Clearly our health care sector has lagged behind all others in using leading edge technologies to improve operations- vested interests have really not worried too much about costs; these were just passed on to consumers, directly and indirectly. But new tools and technologies are rapidly emerging in the health care sector and these are driven by emerging entrepreneurial firms rather than the traditional major players. No surprise here- statistics show more than 95 percent of all radical technology innovation in the past 60 years has been developed by SMEs (small medium enterprises) not major corporations as you might expect.
Bolder options are needed now to address today’s health care problems – the prescription: deploying new technology and capital on global best practices.
Let me share a vision on the possibilities. Suppose we create a new national eHealth program. Program objectives are to commit to use leading edge information and communications technology to improve patient safety, accessibility and quality of care; enable patient mobility nationally and internationally; meet the increasing demands from our citizens and healthcare professionals; and use eHealth as the main tool for renewal and improvement of our nation’s health care services.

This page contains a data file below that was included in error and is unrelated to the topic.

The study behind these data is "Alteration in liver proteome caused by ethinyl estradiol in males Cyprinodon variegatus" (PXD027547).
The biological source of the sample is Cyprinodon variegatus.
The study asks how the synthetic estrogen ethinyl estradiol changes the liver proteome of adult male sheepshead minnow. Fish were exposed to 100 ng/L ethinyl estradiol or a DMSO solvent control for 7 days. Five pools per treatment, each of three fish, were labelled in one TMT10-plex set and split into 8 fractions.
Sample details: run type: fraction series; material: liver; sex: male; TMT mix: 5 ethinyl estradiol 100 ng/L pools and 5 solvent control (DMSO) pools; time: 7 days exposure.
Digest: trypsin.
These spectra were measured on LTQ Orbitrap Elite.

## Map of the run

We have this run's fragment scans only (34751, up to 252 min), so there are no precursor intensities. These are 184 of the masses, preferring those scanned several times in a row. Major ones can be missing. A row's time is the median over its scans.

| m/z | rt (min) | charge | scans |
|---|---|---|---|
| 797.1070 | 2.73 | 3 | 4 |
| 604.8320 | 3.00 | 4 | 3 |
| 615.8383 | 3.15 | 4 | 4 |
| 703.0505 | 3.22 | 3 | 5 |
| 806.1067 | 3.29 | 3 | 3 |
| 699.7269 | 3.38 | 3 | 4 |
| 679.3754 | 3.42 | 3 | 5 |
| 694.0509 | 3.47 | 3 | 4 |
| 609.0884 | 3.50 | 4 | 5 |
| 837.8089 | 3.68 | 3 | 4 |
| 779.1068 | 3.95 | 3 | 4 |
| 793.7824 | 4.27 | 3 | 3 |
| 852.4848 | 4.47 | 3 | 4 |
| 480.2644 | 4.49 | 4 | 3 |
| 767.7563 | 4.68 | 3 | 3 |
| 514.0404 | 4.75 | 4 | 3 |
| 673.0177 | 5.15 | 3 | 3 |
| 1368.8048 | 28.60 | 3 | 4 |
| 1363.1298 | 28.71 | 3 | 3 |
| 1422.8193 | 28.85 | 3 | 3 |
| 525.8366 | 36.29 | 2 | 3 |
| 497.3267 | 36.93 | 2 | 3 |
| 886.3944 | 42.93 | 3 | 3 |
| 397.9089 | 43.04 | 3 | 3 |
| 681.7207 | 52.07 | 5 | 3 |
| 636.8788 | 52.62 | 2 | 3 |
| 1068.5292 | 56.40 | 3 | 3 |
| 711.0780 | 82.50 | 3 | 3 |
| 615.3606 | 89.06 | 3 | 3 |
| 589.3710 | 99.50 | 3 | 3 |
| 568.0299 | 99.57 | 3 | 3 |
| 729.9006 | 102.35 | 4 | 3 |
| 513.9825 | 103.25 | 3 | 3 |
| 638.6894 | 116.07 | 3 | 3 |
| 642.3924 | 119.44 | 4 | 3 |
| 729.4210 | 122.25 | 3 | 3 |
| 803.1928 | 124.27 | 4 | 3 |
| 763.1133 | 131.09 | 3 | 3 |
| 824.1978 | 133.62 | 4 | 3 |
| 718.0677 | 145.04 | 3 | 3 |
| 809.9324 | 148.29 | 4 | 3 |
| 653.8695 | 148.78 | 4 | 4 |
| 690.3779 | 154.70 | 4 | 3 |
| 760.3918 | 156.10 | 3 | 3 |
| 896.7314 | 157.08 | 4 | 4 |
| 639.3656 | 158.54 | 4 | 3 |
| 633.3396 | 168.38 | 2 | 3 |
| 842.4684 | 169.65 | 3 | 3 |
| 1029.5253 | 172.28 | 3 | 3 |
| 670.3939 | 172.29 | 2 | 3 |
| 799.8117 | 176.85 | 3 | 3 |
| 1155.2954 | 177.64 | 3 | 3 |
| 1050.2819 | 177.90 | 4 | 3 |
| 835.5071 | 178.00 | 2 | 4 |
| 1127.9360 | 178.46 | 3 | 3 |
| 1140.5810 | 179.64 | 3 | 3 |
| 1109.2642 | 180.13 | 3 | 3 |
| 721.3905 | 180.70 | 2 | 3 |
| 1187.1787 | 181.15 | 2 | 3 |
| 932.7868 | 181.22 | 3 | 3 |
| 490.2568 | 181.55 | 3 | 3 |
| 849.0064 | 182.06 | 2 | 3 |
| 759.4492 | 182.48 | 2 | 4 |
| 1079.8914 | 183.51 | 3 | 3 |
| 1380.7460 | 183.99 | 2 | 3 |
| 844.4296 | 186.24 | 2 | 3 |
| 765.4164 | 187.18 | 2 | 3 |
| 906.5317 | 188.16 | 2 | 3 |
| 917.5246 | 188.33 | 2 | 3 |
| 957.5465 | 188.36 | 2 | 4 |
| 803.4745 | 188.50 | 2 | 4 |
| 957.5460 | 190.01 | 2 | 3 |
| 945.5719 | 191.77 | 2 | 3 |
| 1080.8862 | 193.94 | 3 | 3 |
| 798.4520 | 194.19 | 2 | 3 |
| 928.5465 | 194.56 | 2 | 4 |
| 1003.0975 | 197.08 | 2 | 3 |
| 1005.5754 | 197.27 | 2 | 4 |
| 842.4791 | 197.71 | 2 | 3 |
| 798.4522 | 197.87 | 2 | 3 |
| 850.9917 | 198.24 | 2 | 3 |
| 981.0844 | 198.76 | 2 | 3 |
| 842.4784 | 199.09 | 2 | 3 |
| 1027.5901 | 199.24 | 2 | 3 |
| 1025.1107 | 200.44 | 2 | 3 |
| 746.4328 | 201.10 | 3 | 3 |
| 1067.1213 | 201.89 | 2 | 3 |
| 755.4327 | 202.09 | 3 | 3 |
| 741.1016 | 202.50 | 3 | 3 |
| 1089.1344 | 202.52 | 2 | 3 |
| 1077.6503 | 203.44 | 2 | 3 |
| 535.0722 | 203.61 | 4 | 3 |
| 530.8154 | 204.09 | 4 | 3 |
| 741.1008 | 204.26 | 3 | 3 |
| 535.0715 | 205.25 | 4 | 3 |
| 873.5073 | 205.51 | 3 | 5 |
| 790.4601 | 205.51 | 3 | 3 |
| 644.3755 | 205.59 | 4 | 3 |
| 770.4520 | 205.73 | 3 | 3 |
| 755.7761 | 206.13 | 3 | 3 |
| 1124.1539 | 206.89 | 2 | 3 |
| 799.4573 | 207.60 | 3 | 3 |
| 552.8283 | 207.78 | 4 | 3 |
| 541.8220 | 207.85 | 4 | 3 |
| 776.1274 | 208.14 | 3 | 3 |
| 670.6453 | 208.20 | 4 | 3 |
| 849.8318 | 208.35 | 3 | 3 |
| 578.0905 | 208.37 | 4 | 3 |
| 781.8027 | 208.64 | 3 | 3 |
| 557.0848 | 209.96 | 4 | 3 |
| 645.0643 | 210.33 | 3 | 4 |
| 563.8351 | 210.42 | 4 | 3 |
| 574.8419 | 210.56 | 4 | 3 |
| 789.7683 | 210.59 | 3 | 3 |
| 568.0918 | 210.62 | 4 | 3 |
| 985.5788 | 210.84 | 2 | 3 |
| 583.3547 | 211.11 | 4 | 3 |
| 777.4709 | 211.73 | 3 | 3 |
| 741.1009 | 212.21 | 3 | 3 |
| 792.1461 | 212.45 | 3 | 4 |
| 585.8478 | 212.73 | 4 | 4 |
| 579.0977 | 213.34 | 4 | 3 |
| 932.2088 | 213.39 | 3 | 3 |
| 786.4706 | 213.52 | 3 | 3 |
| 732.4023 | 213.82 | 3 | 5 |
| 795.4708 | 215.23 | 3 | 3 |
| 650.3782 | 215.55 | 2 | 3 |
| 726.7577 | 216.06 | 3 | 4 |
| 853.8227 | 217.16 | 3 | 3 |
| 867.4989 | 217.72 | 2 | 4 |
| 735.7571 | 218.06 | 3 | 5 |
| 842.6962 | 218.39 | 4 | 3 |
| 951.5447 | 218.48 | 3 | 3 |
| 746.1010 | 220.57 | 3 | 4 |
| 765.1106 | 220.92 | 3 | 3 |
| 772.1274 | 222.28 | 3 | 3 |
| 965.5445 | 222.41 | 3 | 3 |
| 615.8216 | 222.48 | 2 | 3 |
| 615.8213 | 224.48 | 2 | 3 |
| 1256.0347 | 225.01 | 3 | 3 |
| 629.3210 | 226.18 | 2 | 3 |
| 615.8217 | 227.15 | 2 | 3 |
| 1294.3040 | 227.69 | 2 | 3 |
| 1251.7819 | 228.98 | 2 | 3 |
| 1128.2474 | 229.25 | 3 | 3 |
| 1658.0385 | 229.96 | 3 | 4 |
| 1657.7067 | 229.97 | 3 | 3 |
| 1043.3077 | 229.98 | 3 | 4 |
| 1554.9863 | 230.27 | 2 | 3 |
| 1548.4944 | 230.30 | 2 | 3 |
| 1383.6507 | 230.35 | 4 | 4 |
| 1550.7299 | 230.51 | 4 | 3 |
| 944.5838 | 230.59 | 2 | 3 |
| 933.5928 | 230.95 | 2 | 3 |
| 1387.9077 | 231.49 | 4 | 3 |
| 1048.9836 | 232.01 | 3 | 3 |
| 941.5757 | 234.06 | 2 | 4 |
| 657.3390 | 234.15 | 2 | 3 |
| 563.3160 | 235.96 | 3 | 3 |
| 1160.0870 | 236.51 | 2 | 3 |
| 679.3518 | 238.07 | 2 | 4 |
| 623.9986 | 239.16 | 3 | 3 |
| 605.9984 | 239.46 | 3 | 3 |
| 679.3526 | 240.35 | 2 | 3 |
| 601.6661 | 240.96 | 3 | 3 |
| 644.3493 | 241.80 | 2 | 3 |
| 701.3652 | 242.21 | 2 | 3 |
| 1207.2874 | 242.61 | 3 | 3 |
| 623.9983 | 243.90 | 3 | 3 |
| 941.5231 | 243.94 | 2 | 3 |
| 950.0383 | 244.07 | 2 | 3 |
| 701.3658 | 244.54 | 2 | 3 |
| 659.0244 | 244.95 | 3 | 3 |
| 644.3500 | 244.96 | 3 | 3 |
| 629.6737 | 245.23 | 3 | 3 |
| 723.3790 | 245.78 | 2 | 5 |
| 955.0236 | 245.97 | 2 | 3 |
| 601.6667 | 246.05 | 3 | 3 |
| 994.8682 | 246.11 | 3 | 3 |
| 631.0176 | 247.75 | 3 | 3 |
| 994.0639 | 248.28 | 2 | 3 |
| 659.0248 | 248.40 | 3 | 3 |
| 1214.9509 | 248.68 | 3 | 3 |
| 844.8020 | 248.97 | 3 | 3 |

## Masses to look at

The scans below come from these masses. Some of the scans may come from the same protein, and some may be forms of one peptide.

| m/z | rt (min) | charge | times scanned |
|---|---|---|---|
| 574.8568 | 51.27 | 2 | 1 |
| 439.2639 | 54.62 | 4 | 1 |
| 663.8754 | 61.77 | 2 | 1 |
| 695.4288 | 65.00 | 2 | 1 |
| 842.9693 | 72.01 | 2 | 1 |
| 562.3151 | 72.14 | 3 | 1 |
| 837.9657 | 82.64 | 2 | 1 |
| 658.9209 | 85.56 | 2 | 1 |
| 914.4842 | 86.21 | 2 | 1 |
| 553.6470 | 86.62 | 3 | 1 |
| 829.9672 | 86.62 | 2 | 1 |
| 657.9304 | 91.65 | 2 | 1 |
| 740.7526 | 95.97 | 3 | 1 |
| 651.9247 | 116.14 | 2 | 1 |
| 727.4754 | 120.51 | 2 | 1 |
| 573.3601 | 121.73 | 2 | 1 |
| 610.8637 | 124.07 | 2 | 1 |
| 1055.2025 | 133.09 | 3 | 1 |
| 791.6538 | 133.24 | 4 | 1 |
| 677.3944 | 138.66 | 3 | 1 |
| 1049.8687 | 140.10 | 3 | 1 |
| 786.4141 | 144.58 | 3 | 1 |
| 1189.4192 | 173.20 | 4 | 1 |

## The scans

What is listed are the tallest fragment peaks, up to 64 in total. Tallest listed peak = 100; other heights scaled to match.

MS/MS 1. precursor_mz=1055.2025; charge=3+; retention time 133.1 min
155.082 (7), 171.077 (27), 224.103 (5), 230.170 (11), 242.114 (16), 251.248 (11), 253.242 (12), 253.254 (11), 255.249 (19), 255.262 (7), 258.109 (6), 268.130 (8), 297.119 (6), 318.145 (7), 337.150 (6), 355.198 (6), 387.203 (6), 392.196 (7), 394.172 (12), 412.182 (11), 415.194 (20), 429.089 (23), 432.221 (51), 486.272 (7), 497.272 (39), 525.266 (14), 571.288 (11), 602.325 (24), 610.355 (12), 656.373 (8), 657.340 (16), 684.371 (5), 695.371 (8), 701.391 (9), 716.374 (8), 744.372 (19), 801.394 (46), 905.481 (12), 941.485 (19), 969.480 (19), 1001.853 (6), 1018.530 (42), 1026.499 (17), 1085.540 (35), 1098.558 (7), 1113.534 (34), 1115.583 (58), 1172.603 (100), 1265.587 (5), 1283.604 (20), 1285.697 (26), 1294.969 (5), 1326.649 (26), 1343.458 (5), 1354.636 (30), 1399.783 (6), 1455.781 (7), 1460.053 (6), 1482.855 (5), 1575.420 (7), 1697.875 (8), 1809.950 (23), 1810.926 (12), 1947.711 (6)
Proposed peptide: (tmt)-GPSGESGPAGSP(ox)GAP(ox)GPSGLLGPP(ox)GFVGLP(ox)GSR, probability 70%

We will use telemedicine and other technologies to support creative, cost effective new solutions to improve our health care system. Consider some possibilities:
Your patient records are stored as secure Electronic Health Records or ‘EHRs’. Just like your secure on-line bank account transaction records, you can access this information, identify issues, alert your practitioners, and if needed, request your EHR be sent to another physician or